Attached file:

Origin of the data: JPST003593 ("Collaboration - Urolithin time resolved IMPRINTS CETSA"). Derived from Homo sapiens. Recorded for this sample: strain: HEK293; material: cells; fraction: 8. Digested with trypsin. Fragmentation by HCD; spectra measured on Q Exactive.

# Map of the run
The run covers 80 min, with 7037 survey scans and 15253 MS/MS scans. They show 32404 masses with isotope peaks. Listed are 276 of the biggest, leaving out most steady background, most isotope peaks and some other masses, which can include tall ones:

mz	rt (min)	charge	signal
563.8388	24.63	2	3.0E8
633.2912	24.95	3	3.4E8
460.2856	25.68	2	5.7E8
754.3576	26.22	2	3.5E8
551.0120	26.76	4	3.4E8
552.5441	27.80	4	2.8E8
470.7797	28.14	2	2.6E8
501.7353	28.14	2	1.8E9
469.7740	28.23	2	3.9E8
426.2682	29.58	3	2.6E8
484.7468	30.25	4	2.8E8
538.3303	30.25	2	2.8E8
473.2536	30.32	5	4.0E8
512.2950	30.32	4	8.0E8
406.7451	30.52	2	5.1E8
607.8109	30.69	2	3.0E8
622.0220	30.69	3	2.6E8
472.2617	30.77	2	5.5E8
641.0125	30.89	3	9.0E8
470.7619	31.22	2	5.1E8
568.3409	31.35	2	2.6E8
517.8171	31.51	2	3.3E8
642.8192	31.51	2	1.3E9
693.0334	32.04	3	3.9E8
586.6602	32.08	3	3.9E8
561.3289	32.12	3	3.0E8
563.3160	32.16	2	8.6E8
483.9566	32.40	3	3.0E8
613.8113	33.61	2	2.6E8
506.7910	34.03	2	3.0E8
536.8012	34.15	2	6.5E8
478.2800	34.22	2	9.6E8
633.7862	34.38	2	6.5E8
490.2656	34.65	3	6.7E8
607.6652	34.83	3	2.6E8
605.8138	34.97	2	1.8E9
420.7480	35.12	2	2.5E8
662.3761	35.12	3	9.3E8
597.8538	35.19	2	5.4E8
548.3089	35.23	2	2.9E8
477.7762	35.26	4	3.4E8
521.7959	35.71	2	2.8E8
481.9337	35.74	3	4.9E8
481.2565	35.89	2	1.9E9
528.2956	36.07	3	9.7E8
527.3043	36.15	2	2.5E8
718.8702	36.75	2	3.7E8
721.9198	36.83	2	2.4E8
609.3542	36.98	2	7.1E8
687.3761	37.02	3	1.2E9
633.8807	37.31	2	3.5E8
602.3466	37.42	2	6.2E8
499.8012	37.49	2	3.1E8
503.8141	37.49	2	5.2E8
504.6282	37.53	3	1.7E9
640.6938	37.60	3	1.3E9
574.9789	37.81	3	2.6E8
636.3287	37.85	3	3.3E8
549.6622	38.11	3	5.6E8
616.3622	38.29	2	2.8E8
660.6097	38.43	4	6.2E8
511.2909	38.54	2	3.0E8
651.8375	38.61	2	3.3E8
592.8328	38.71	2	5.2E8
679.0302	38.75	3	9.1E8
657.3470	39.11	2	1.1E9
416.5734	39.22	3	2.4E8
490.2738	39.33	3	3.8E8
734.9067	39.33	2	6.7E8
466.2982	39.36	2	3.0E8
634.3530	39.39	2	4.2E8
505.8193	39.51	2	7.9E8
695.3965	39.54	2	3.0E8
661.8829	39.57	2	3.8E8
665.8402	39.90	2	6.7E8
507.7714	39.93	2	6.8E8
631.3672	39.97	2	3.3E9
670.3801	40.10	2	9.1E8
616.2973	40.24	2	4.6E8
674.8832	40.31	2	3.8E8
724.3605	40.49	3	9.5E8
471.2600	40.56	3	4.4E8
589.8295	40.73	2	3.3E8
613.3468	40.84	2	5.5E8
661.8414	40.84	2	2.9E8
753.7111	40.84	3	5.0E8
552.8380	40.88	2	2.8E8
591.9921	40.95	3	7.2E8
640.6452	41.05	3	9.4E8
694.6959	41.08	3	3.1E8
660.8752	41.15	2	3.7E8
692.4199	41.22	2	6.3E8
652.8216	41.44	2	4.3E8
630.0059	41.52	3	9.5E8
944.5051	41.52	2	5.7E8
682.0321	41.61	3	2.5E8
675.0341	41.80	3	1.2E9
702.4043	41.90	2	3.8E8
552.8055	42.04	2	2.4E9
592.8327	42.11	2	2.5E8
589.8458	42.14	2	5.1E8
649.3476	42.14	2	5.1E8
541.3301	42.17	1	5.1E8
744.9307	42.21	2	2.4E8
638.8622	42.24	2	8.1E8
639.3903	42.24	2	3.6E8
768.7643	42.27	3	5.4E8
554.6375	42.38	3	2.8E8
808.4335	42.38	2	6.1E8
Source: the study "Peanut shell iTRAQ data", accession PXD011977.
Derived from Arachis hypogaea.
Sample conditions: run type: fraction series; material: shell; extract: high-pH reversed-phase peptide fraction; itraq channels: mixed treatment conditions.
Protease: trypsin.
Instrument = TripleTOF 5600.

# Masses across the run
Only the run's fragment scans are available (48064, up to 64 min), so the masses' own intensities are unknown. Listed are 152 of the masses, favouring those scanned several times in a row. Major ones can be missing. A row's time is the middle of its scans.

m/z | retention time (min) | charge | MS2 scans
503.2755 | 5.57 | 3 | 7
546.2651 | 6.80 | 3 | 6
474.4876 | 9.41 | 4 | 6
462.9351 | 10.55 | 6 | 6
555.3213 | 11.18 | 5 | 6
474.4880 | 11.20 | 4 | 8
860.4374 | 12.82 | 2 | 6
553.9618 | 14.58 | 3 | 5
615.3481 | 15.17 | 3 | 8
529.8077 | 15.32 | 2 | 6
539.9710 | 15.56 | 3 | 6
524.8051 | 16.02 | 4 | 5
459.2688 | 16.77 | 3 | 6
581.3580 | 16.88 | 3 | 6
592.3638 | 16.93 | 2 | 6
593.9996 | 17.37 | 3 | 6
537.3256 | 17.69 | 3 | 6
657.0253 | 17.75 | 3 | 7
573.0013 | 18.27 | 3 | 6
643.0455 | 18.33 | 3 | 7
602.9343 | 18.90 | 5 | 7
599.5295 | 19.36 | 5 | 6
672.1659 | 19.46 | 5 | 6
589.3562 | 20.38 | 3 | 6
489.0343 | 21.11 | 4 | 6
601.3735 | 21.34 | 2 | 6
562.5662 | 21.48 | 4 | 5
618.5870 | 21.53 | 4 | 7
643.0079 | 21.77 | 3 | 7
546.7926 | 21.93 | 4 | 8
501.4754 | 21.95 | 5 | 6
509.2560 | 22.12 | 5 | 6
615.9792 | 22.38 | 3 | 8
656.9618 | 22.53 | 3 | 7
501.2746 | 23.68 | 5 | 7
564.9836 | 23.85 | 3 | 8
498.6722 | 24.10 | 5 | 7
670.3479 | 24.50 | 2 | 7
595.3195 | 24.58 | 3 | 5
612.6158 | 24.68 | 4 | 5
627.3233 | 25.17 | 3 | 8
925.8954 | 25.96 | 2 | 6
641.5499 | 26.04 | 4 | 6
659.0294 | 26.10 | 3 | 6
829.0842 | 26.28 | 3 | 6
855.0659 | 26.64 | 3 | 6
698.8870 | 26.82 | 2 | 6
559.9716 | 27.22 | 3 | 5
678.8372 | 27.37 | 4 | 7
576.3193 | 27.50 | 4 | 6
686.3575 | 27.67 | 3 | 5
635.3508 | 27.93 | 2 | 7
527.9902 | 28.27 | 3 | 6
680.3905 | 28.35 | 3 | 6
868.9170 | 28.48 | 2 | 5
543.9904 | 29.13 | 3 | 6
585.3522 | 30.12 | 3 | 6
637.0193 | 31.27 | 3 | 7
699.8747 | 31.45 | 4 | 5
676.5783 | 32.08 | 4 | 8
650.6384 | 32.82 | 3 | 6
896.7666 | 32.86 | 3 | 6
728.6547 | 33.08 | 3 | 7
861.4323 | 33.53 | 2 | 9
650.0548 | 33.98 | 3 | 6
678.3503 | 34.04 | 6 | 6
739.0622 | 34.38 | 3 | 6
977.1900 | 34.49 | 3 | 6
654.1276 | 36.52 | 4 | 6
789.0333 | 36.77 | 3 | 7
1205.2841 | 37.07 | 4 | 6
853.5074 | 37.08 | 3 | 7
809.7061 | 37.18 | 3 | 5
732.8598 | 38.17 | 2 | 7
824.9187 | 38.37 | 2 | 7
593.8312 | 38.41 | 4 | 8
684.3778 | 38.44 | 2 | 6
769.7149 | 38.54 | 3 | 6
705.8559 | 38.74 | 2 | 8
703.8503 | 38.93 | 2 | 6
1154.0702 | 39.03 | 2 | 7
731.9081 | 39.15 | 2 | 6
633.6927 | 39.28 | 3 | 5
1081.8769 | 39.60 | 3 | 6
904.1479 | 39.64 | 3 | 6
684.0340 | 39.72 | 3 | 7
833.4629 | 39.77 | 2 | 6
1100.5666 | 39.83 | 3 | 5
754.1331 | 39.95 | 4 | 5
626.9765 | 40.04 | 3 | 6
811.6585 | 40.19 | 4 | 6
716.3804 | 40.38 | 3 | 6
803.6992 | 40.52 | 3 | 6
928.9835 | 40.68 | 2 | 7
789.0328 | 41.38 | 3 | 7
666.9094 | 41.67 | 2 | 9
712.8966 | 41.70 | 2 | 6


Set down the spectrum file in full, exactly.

Origin of the data: JPST003593 ("Collaboration - Urolithin time resolved IMPRINTS CETSA"). Derived from Homo sapiens. Recorded for this sample: strain: HEK293; material: cells; fraction: 8. Digested with trypsin. Fragmentation by HCD; spectra measured on Q Exactive.

# Map of the run
The run covers 80 min, with 7037 survey scans and 15253 MS/MS scans. They show 32404 masses with isotope peaks. Listed are 276 of the biggest, leaving out most steady background, most isotope peaks and some other masses, which can include tall ones:

mz	rt (min)	charge	signal
563.8388	24.63	2	3.0E8
633.2912	24.95	3	3.4E8
460.2856	25.68	2	5.7E8
754.3576	26.22	2	3.5E8
551.0120	26.76	4	3.4E8
552.5441	27.80	4	2.8E8
470.7797	28.14	2	2.6E8
501.7353	28.14	2	1.8E9
469.7740	28.23	2	3.9E8
426.2682	29.58	3	2.6E8
484.7468	30.25	4	2.8E8
538.3303	30.25	2	2.8E8
473.2536	30.32	5	4.0E8
512.2950	30.32	4	8.0E8
406.7451	30.52	2	5.1E8
607.8109	30.69	2	3.0E8
622.0220	30.69	3	2.6E8
472.2617	30.77	2	5.5E8
641.0125	30.89	3	9.0E8
470.7619	31.22	2	5.1E8
568.3409	31.35	2	2.6E8
517.8171	31.51	2	3.3E8
642.8192	31.51	2	1.3E9
693.0334	32.04	3	3.9E8
586.6602	32.08	3	3.9E8
561.3289	32.12	3	3.0E8
563.3160	32.16	2	8.6E8
483.9566	32.40	3	3.0E8
613.8113	33.61	2	2.6E8
506.7910	34.03	2	3.0E8
536.8012	34.15	2	6.5E8
478.2800	34.22	2	9.6E8
633.7862	34.38	2	6.5E8
490.2656	34.65	3	6.7E8
607.6652	34.83	3	2.6E8
605.8138	34.97	2	1.8E9
420.7480	35.12	2	2.5E8
662.3761	35.12	3	9.3E8
597.8538	35.19	2	5.4E8
548.3089	35.23	2	2.9E8
477.7762	35.26	4	3.4E8
521.7959	35.71	2	2.8E8
481.9337	35.74	3	4.9E8
481.2565	35.89	2	1.9E9
528.2956	36.07	3	9.7E8
527.3043	36.15	2	2.5E8
718.8702	36.75	2	3.7E8
721.9198	36.83	2	2.4E8
609.3542	36.98	2	7.1E8
687.3761	37.02	3	1.2E9
633.8807	37.31	2	3.5E8
602.3466	37.42	2	6.2E8
499.8012	37.49	2	3.1E8
503.8141	37.49	2	5.2E8
504.6282	37.53	3	1.7E9
640.6938	37.60	3	1.3E9
574.9789	37.81	3	2.6E8
636.3287	37.85	3	3.3E8
549.6622	38.11	3	5.6E8
616.3622	38.29	2	2.8E8
660.6097	38.43	4	6.2E8
511.2909	38.54	2	3.0E8
651.8375	38.61	2	3.3E8
592.8328	38.71	2	5.2E8
679.0302	38.75	3	9.1E8
657.3470	39.11	2	1.1E9
416.5734	39.22	3	2.4E8
490.2738	39.33	3	3.8E8
734.9067	39.33	2	6.7E8
466.2982	39.36	2	3.0E8
634.3530	39.39	2	4.2E8
505.8193	39.51	2	7.9E8
695.3965	39.54	2	3.0E8
661.8829	39.57	2	3.8E8
665.8402	39.90	2	6.7E8
507.7714	39.93	2	6.8E8
631.3672	39.97	2	3.3E9
670.3801	40.10	2	9.1E8
616.2973	40.24	2	4.6E8
674.8832	40.31	2	3.8E8
724.3605	40.49	3	9.5E8
471.2600	40.56	3	4.4E8
589.8295	40.73	2	3.3E8
613.3468	40.84	2	5.5E8
661.8414	40.84	2	2.9E8
753.7111	40.84	3	5.0E8
552.8380	40.88	2	2.8E8
591.9921	40.95	3	7.2E8
640.6452	41.05	3	9.4E8
694.6959	41.08	3	3.1E8
660.8752	41.15	2	3.7E8
692.4199	41.22	2	6.3E8
652.8216	41.44	2	4.3E8
630.0059	41.52	3	9.5E8
944.5051	41.52	2	5.7E8
682.0321	41.61	3	2.5E8
675.0341	41.80	3	1.2E9
702.4043	41.90	2	3.8E8
552.8055	42.04	2	2.4E9
592.8327	42.11	2	2.5E8
589.8458	42.14	2	5.1E8
649.3476	42.14	2	5.1E8
541.3301	42.17	1	5.1E8
744.9307	42.21	2	2.4E8
638.8622	42.24	2	8.1E8
639.3903	42.24	2	3.6E8
768.7643	42.27	3	5.4E8
554.6375	42.38	3	2.8E8
808.4335	42.38	2	6.1E8
Source: the study "Peanut shell iTRAQ data", accession PXD011977.
Derived from Arachis hypogaea.
Sample conditions: run type: fraction series; material: shell; extract: high-pH reversed-phase peptide fraction; itraq channels: mixed treatment conditions.
Protease: trypsin.
Instrument = TripleTOF 5600.

# Masses across the run
Only the run's fragment scans are available (48064, up to 64 min), so the masses' own intensities are unknown. Listed are 152 of the masses, favouring those scanned several times in a row. Major ones can be missing. A row's time is the middle of its scans.

m/z | retention time (min) | charge | MS2 scans
503.2755 | 5.57 | 3 | 7
546.2651 | 6.80 | 3 | 6
474.4876 | 9.41 | 4 | 6
462.9351 | 10.55 | 6 | 6
555.3213 | 11.18 | 5 | 6
474.4880 | 11.20 | 4 | 8
860.4374 | 12.82 | 2 | 6
553.9618 | 14.58 | 3 | 5
615.3481 | 15.17 | 3 | 8
529.8077 | 15.32 | 2 | 6
539.9710 | 15.56 | 3 | 6
524.8051 | 16.02 | 4 | 5
459.2688 | 16.77 | 3 | 6
581.3580 | 16.88 | 3 | 6
592.3638 | 16.93 | 2 | 6
593.9996 | 17.37 | 3 | 6
537.3256 | 17.69 | 3 | 6
657.0253 | 17.75 | 3 | 7
573.0013 | 18.27 | 3 | 6
643.0455 | 18.33 | 3 | 7
602.9343 | 18.90 | 5 | 7
599.5295 | 19.36 | 5 | 6
672.1659 | 19.46 | 5 | 6
589.3562 | 20.38 | 3 | 6
489.0343 | 21.11 | 4 | 6
601.3735 | 21.34 | 2 | 6
562.5662 | 21.48 | 4 | 5
618.5870 | 21.53 | 4 | 7
643.0079 | 21.77 | 3 | 7
546.7926 | 21.93 | 4 | 8
501.4754 | 21.95 | 5 | 6
509.2560 | 22.12 | 5 | 6
615.9792 | 22.38 | 3 | 8
656.9618 | 22.53 | 3 | 7
501.2746 | 23.68 | 5 | 7
564.9836 | 23.85 | 3 | 8
498.6722 | 24.10 | 5 | 7
670.3479 | 24.50 | 2 | 7
595.3195 | 24.58 | 3 | 5
612.6158 | 24.68 | 4 | 5
627.3233 | 25.17 | 3 | 8
925.8954 | 25.96 | 2 | 6
641.5499 | 26.04 | 4 | 6
659.0294 | 26.10 | 3 | 6
829.0842 | 26.28 | 3 | 6
855.0659 | 26.64 | 3 | 6
698.8870 | 26.82 | 2 | 6
559.9716 | 27.22 | 3 | 5
678.8372 | 27.37 | 4 | 7
576.3193 | 27.50 | 4 | 6
686.3575 | 27.67 | 3 | 5
635.3508 | 27.93 | 2 | 7
527.9902 | 28.27 | 3 | 6
680.3905 | 28.35 | 3 | 6
868.9170 | 28.48 | 2 | 5
543.9904 | 29.13 | 3 | 6
585.3522 | 30.12 | 3 | 6
637.0193 | 31.27 | 3 | 7
699.8747 | 31.45 | 4 | 5
676.5783 | 32.08 | 4 | 8
650.6384 | 32.82 | 3 | 6
896.7666 | 32.86 | 3 | 6
728.6547 | 33.08 | 3 | 7
861.4323 | 33.53 | 2 | 9
650.0548 | 33.98 | 3 | 6
678.3503 | 34.04 | 6 | 6
739.0622 | 34.38 | 3 | 6
977.1900 | 34.49 | 3 | 6
654.1276 | 36.52 | 4 | 6
789.0333 | 36.77 | 3 | 7
1205.2841 | 37.07 | 4 | 6
853.5074 | 37.08 | 3 | 7
809.7061 | 37.18 | 3 | 5
732.8598 | 38.17 | 2 | 7
824.9187 | 38.37 | 2 | 7
593.8312 | 38.41 | 4 | 8
684.3778 | 38.44 | 2 | 6
769.7149 | 38.54 | 3 | 6
705.8559 | 38.74 | 2 | 8
703.8503 | 38.93 | 2 | 6
1154.0702 | 39.03 | 2 | 7
731.9081 | 39.15 | 2 | 6
633.6927 | 39.28 | 3 | 5
1081.8769 | 39.60 | 3 | 6
904.1479 | 39.64 | 3 | 6
684.0340 | 39.72 | 3 | 7
833.4629 | 39.77 | 2 | 6
1100.5666 | 39.83 | 3 | 5
754.1331 | 39.95 | 4 | 5
626.9765 | 40.04 | 3 | 6
811.6585 | 40.19 | 4 | 6
716.3804 | 40.38 | 3 | 6
803.6992 | 40.52 | 3 | 6
928.9835 | 40.68 | 2 | 7
789.0328 | 41.38 | 3 | 7
666.9094 | 41.67 | 2 | 9
712.8966 | 41.70 | 2 | 6